Back-to-school shopping, last-minute plans... it's a busy time of year for parents and kids.
But there's one important thing experts say shouldn't be left behind in the rush: Your child's mental health. The topic may be daunting, but the conversations don't need to be.
"You can start teaching that emotional intelligence very early on, and it will help them the rest of their lives," said Dr. Linda Drozdowicz, a child and adolescent psychiatrist and Yale associate professor.
The CDC says about 9.4% of kids ages 3 to 17 had diagnosed anxiety from 2016 to 2019 — about 6 million. About 4.4%, or 2.7 million, had diagnosed depression.
Recent events are putting serious pressure on young people: The CDC says in 2021, more than a third of high school students said they experienced poor mental health during the pandemic.
Here's what to know as the kids in your life head back to school.
Start the conversation early
Mental health is a broad topic, and younger kids won't understand all of it. But it's never too early to talk about emotions — including negative ones.
"It's easy to talk about the happy emotions, and that comes naturally to us," Drozdowicz said. "But it is just as important, or I would argue more important, to talk about the negative feelings and name them. Because once we name something it becomes much less scary."
Parents can normalize mental health conversations early on by acknowledging their own emotions and coping strategies.
Dr. Christine Crawford, the associate medical director at the National Alliance on Mental Illness, said parents can explain in simple terms what they do to calm down: "When I feel angry, Mommy does this. And it looks like this. And these sort of things help reduce my anger: I like to talk to your dad, I like to exercise."
Parents can then ask how their child feels when they're angry, and what might help. The conversation can build as kids get older, Crawford said. The key is to keep listening.
Signs to watch out for
It's normal for teens to be moody and withdraw from their families. However, there are common signs that something bigger could be going on -- like withdrawing from their friends and being uninterested in activities that they used to love.
"If your child is keeping to themselves, they're just staying in the room, they're not engaging with you, or with their friends, then that's certainly reason to be concerned about what's going on," Crawford said.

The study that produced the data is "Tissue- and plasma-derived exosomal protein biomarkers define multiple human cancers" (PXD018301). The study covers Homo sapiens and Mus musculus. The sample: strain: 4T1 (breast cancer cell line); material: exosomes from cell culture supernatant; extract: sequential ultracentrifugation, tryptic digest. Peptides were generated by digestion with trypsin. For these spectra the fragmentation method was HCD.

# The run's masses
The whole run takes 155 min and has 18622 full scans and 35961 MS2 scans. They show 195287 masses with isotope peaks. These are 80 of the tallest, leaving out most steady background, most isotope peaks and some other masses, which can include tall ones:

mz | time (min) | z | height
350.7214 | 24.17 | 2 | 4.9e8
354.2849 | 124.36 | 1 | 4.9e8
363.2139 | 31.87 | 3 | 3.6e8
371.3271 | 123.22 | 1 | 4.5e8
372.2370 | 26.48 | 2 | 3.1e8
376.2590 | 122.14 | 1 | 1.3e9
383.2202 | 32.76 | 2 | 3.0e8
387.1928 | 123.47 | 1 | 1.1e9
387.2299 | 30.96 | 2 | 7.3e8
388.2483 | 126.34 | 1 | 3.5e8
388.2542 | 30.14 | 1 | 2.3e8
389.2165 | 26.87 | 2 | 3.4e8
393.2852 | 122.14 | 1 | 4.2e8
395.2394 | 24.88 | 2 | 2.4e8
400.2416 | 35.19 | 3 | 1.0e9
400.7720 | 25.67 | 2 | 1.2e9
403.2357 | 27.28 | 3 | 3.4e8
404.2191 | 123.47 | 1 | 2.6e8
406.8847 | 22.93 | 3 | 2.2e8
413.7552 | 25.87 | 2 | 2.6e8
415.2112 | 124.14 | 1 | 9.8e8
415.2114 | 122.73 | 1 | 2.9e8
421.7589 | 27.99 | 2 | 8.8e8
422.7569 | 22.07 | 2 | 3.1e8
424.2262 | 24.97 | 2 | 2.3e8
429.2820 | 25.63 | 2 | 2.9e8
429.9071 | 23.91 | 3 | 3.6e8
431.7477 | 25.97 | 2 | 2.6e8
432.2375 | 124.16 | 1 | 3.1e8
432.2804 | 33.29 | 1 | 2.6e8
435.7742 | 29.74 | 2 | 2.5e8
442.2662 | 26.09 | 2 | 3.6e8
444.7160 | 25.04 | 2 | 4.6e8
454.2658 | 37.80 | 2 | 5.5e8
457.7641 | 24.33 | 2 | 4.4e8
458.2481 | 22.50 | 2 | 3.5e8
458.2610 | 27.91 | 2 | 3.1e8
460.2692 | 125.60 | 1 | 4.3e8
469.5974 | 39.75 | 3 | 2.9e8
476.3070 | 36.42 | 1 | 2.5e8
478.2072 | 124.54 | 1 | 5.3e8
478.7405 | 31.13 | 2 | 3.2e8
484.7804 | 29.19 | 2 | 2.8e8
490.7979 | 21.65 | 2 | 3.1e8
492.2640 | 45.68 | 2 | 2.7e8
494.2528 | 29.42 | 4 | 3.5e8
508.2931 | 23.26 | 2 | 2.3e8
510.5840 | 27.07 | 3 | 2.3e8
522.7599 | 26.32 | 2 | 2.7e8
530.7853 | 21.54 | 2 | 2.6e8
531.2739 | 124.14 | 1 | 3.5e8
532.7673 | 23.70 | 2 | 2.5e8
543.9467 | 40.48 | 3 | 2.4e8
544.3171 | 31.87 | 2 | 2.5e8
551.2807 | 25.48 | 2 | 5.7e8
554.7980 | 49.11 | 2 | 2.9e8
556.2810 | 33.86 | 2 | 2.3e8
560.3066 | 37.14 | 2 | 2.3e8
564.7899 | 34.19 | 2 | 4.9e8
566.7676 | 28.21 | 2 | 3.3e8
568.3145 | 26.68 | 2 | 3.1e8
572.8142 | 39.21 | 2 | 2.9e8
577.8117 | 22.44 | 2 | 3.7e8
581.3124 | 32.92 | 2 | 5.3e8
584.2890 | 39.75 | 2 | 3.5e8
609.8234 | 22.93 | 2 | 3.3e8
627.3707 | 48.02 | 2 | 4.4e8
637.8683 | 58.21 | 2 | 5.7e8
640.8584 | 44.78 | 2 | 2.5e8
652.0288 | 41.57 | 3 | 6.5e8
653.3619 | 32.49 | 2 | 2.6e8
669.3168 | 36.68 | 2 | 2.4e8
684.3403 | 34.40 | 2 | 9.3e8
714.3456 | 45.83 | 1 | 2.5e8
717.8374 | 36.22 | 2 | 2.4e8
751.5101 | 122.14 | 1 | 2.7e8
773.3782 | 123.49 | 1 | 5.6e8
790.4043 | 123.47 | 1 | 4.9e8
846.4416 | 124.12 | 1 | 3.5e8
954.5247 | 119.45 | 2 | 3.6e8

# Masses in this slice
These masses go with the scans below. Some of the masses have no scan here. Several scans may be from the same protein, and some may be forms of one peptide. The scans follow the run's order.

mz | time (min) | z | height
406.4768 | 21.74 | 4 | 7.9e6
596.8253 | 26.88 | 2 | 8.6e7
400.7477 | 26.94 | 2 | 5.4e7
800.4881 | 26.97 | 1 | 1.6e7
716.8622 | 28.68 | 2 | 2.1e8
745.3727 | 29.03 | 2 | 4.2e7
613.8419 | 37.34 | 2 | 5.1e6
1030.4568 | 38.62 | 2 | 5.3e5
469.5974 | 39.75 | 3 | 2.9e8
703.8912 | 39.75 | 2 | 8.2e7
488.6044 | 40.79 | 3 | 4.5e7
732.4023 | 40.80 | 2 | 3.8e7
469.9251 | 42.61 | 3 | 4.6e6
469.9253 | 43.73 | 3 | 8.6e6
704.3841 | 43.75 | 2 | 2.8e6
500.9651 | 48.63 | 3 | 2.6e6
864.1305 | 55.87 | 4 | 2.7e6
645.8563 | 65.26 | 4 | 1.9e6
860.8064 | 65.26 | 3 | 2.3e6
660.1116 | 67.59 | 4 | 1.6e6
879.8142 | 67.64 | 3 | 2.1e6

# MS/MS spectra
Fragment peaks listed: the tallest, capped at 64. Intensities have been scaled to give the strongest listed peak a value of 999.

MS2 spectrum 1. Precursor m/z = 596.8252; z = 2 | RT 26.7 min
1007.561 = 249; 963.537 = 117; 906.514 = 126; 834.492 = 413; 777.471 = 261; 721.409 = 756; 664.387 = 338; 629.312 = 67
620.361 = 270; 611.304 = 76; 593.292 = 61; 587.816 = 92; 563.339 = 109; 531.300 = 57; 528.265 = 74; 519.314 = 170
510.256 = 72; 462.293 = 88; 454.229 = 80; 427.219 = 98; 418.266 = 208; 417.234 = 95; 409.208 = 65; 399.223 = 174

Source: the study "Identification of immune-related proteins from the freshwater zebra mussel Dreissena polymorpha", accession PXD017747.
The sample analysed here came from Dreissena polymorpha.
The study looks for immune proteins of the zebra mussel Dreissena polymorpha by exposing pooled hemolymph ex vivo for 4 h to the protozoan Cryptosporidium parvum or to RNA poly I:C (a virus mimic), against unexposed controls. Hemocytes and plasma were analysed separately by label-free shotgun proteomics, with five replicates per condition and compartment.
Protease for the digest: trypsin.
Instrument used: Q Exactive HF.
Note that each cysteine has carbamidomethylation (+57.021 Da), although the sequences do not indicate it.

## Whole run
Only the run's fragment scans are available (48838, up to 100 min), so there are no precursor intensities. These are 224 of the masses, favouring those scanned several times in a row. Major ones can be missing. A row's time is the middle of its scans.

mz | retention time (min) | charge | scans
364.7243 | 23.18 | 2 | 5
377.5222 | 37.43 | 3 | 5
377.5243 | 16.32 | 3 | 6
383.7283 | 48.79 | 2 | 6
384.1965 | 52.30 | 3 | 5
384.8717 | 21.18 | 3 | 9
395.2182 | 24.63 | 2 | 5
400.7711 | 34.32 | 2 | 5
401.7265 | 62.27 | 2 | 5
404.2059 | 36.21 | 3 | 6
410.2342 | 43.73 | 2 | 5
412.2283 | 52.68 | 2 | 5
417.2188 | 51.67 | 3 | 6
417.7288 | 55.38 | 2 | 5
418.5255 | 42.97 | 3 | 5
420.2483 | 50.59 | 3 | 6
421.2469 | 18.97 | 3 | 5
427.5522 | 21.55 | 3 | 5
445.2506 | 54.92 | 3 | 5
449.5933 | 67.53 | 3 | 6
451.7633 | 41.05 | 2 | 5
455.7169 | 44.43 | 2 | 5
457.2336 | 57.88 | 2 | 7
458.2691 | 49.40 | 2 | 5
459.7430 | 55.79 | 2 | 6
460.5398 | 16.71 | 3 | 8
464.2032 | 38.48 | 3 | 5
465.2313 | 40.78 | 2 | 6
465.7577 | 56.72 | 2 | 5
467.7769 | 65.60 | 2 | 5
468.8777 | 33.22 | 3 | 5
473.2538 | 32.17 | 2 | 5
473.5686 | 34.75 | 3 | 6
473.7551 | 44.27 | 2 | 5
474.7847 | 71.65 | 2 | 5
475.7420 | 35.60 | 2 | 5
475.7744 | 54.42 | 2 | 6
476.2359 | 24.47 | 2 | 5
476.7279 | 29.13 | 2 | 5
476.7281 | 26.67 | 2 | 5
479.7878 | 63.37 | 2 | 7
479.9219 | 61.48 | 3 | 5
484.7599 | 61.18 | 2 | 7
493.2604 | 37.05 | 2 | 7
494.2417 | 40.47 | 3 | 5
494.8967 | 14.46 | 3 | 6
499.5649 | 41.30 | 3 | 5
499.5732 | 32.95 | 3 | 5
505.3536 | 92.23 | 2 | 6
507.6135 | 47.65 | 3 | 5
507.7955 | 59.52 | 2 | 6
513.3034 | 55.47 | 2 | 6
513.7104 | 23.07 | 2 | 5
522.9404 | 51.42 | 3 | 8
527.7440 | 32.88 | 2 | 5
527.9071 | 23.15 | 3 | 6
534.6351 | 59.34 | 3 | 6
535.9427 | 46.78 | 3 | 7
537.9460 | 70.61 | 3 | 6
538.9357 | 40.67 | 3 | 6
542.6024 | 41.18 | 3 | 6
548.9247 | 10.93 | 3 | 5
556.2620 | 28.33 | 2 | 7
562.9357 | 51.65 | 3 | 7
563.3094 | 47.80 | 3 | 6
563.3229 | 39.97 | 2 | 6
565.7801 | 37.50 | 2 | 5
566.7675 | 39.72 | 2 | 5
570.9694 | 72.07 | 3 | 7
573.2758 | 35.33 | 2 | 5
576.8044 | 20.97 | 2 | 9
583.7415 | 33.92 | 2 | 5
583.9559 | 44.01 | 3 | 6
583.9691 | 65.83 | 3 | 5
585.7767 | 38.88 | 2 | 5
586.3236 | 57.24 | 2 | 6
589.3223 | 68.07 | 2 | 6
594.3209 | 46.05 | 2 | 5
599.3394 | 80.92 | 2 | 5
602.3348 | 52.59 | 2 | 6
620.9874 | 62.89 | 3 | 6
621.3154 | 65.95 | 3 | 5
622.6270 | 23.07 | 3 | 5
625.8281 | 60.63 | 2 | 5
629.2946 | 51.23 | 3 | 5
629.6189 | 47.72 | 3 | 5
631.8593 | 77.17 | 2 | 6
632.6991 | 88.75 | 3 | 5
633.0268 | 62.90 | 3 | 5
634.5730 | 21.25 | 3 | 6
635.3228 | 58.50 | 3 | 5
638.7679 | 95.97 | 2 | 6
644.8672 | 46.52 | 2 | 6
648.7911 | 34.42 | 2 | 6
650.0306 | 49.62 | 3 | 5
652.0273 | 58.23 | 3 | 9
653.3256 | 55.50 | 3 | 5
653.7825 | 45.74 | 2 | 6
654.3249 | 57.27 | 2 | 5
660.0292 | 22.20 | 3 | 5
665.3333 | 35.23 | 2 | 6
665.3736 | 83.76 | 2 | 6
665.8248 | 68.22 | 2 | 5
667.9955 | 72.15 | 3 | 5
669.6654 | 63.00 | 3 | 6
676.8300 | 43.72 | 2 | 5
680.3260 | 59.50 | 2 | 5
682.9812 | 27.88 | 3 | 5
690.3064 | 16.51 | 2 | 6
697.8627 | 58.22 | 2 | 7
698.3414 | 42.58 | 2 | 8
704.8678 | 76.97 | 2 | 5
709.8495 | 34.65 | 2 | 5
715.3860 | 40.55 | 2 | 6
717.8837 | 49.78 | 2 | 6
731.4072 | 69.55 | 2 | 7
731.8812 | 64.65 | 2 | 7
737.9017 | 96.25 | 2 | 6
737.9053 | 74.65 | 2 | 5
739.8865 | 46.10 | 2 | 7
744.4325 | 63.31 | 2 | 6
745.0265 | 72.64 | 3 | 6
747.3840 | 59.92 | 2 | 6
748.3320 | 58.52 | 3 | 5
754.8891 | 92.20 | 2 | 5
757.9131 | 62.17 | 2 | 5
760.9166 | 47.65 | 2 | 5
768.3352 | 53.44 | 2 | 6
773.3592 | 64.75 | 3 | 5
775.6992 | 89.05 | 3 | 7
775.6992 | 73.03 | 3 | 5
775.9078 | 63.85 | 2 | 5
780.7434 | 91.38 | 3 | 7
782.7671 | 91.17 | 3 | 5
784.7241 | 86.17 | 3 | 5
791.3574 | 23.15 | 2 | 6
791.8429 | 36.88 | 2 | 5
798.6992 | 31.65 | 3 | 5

Other signs of a potential problem are slipping grades and hygiene issues.
If you notice new behavior that makes you concerned, it's time for another conversation. Crawford recommends commenting on the behavior and listening to what your teen says.
"For example, if you notice that your kid is not hanging out with their friends as often as they used to, you could say to them, 'Well, I noticed that your friends have been stopping by the house lately trying to get you to come out. You haven't been all that interested. I wonder what do you think is going on with that or what's behind that.'"
From there, parents and teens can talk about ideas that might help. For instance, a child who's very anxious about going to a new school might feel better if they can visit ahead of time.
Hearing perspectives from other adults, like teachers and coaches, can also help parents determine whether their kids are struggling.
How to help
"Mental health is part of health," Drozdowicz said. "So the interventions that will help your child feel good and succeed are much less fancy than you think. It's the old school stuff — I sometimes call it grandma wisdom."
Things as simple as making sure kids get enough sleep — even if you have to set screen time limits — eat nutritious food and get some exercise each day can go a long way toward maintaining their mental health. And keep listening to them.
"If you do get concerned or they get concerned, take it seriously," she said. "You can talk to the school guidance counselor, you can always call the primary care provider to check in and see what resources might be helpful to you or your child."